Franek, F.; Liut, M. Computing Maximal Lyndon Substrings of a String. Algorithms2020, 13, 294.
Franek, F.; Liut, M. Computing Maximal Lyndon Substrings of a String. Algorithms 2020, 13, 294.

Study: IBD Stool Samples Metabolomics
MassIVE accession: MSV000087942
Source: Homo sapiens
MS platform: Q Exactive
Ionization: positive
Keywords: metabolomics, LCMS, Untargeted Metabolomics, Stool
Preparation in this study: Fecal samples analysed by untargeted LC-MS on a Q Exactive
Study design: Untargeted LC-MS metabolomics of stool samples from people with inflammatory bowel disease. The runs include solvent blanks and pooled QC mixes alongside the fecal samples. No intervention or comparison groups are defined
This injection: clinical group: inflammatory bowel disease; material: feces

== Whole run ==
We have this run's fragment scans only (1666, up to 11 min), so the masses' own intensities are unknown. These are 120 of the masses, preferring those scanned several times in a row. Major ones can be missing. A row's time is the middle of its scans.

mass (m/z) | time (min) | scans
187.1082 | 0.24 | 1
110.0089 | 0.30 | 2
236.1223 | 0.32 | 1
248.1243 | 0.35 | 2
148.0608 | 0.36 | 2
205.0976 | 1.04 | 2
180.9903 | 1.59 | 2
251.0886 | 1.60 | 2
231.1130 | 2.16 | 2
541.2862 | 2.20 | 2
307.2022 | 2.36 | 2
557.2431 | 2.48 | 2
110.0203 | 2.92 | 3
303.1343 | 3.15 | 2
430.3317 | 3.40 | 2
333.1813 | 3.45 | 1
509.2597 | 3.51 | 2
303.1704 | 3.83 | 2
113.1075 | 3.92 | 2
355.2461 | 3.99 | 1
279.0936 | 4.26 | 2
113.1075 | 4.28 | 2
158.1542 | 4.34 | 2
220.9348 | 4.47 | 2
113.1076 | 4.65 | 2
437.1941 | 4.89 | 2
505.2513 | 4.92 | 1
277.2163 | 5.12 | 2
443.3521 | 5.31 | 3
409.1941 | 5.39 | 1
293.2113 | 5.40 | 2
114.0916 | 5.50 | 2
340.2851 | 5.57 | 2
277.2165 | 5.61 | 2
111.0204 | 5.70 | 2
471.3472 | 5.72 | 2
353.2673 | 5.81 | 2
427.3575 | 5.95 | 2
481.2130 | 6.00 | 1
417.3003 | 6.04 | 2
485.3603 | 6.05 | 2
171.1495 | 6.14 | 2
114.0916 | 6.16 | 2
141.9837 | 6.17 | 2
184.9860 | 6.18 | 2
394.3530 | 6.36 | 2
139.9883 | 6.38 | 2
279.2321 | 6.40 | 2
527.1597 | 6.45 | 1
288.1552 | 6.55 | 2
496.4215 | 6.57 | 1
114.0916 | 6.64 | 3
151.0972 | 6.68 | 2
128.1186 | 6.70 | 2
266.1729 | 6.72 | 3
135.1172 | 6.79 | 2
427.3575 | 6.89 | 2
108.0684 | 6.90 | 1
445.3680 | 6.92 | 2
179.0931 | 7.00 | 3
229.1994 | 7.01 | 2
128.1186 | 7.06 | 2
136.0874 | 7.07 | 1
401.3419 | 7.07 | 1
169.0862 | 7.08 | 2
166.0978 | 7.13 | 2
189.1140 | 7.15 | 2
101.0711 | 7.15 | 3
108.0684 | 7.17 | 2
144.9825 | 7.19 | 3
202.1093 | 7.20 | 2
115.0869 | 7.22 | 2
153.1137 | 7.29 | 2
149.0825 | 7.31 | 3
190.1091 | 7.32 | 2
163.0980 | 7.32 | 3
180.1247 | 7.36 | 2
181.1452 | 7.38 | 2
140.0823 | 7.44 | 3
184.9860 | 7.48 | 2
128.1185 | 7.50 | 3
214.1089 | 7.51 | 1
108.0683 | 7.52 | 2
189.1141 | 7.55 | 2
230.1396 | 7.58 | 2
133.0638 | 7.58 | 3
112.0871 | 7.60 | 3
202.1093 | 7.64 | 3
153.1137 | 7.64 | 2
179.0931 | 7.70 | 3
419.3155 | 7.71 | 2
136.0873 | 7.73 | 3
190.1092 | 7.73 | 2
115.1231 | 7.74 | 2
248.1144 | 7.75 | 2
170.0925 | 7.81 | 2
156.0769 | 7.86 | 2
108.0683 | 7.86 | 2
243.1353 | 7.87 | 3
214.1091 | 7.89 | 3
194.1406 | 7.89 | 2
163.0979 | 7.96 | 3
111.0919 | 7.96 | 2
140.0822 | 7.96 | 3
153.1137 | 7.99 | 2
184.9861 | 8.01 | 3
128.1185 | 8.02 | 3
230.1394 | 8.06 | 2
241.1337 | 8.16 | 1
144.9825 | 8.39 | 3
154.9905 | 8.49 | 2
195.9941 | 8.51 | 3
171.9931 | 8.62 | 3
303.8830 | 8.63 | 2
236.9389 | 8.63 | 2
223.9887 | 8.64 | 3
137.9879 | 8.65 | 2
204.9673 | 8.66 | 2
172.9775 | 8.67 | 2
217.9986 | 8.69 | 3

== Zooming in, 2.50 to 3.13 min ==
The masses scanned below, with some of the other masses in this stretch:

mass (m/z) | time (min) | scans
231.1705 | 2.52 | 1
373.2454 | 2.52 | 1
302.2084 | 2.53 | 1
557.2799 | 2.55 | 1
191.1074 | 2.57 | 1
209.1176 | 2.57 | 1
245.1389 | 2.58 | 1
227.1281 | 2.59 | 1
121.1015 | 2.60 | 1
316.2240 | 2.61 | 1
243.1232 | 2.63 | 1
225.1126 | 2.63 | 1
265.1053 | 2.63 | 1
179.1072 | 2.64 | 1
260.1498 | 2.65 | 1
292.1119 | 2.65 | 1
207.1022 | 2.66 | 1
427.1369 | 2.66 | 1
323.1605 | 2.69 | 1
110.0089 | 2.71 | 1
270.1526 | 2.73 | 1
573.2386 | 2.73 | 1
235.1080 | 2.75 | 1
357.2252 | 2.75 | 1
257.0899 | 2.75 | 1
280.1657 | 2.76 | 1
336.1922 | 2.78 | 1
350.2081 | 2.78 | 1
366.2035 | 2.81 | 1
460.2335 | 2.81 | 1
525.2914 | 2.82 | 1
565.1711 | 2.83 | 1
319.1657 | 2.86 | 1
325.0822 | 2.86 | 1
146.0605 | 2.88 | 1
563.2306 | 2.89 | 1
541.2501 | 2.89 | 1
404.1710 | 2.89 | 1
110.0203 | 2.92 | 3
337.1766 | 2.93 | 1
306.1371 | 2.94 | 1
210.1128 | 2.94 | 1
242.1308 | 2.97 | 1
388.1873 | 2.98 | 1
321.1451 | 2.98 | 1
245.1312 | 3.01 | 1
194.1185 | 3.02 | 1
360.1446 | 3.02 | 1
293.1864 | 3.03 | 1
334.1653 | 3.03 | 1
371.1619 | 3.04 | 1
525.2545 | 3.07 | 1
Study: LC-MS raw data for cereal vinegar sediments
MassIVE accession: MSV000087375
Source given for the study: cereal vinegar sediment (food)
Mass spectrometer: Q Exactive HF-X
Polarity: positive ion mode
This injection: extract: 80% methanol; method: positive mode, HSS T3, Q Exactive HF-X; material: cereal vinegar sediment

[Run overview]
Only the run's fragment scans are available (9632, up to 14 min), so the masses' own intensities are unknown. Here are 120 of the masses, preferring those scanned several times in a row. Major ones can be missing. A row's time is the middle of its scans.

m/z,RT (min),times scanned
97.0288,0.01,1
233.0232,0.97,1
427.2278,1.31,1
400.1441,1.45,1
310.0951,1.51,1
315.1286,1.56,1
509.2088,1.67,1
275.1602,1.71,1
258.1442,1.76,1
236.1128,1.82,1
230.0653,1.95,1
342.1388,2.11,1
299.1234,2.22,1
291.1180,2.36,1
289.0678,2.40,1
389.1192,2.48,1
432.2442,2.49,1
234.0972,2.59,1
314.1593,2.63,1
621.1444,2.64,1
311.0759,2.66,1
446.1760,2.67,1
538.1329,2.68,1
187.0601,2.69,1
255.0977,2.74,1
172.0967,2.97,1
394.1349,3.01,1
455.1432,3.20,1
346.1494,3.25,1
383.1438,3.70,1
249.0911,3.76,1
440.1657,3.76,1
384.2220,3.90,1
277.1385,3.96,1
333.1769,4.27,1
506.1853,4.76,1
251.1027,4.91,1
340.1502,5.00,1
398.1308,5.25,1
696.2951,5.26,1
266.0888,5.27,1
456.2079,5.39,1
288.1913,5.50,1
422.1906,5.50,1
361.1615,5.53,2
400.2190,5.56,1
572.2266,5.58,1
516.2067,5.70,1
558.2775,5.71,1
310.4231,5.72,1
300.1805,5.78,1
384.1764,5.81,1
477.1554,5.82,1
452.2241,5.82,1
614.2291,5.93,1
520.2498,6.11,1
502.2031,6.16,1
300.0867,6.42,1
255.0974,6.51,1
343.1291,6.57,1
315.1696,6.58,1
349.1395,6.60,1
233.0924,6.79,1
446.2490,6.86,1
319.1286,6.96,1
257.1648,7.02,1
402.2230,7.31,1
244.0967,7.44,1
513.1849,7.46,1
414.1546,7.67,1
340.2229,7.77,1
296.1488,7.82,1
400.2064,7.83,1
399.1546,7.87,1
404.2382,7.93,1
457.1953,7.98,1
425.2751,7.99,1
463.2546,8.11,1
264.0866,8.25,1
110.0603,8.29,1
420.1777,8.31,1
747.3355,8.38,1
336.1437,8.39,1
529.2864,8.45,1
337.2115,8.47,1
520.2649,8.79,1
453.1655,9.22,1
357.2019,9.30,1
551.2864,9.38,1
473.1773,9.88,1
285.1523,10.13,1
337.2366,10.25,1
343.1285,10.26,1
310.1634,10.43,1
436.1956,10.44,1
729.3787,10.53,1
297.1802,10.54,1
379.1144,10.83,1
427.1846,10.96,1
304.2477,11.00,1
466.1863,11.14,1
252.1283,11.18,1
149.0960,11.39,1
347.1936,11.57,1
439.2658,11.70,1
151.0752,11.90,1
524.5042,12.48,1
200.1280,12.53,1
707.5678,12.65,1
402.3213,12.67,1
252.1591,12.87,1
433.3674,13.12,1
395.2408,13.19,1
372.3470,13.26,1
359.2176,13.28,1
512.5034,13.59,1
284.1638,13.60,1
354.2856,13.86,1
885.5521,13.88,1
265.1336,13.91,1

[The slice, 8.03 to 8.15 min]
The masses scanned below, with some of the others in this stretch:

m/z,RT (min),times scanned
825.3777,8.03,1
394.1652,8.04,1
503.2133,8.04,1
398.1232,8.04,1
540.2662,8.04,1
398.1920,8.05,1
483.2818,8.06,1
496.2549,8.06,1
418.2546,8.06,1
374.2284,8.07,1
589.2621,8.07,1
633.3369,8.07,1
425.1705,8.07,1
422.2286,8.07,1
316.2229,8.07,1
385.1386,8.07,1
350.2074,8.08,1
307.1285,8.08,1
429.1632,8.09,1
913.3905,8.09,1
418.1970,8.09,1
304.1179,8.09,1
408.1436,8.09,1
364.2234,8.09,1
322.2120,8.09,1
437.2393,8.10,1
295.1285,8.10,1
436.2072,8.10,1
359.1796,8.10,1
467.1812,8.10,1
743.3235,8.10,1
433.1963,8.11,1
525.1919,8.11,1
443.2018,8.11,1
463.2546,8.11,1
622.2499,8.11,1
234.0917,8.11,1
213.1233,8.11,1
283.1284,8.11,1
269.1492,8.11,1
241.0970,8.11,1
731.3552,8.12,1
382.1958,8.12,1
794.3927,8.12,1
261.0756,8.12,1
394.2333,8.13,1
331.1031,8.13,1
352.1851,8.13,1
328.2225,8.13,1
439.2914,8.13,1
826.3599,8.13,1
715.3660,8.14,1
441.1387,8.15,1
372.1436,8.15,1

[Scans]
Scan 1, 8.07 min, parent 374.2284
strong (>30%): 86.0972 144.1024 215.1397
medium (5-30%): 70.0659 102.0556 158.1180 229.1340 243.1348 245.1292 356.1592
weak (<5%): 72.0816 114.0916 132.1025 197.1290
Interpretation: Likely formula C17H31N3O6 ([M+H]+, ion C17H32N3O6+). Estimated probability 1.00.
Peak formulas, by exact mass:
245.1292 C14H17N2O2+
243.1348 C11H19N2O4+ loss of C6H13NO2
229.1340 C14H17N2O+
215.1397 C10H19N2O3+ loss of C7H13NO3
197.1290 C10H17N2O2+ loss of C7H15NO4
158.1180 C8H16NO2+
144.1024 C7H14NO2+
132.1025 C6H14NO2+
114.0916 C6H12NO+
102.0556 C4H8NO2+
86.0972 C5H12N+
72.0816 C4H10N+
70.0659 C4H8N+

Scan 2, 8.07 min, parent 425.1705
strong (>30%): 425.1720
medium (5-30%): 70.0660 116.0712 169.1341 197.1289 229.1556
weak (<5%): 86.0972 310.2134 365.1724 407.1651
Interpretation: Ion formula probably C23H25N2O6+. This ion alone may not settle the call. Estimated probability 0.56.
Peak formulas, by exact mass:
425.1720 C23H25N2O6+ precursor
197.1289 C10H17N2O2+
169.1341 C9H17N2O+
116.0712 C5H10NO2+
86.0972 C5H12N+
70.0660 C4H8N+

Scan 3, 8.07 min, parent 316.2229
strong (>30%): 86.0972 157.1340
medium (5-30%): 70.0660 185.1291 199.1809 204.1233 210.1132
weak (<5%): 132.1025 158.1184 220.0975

There are two reasons to have an efficient algorithm for identifying all maximal Lyndon substrings of a string: firstly, Bannai et al. introduced in 2015 a linear algorithm to compute all runs of a string that relies on knowing all maximal Lyndon substrings of the input string, and secondly, Franek et al. showed in 2017 a linear equivalence of sorting suffixes and sorting maximal Lyndon substrings of a string, inspired by a novel suffix sorting algorithm of Baier. In 2016, Franek et al. presented a brief overview of algorithms for computing the Lyndon array that encodes the knowledge of maximal Lyndon substrings of the input string. Among the presented were two well-known algorithms for computing the Lyndon array: a quadratic in-place algorithm based on iterated Duval's algorithm for Lyndon factorization, and a linear algorithmic scheme based on linear suffix sorting, computing inverse suffix array, and applying to it the Next Smaller Value algorithm. Duval's algorithm works for strings over any ordered alphabet, while for linear suffix sorting, a constant or an integer alphabet is required. The authors at that time were not aware of Baier's algorithm. In 2017, our research group proposed a novel algorithm for the Lyndon array. Though the proposed algorithm is linear in the average case and has O(n log(n)) worst-case complexity, it is interesting as it emulates the fast Fourier algorithm's recursive approach and introduces tau-reduction that might be of independent interest. In 2018, we presented a linear algorithm to compute the Lyndon array of a string inspired by Phase I of Baier's algorithm for suffix sorting. This paper presents theoretical analysis of these two algorithms and provides empirical comparisons of both their C++ implementations with respect to iterated Duval's algorithm.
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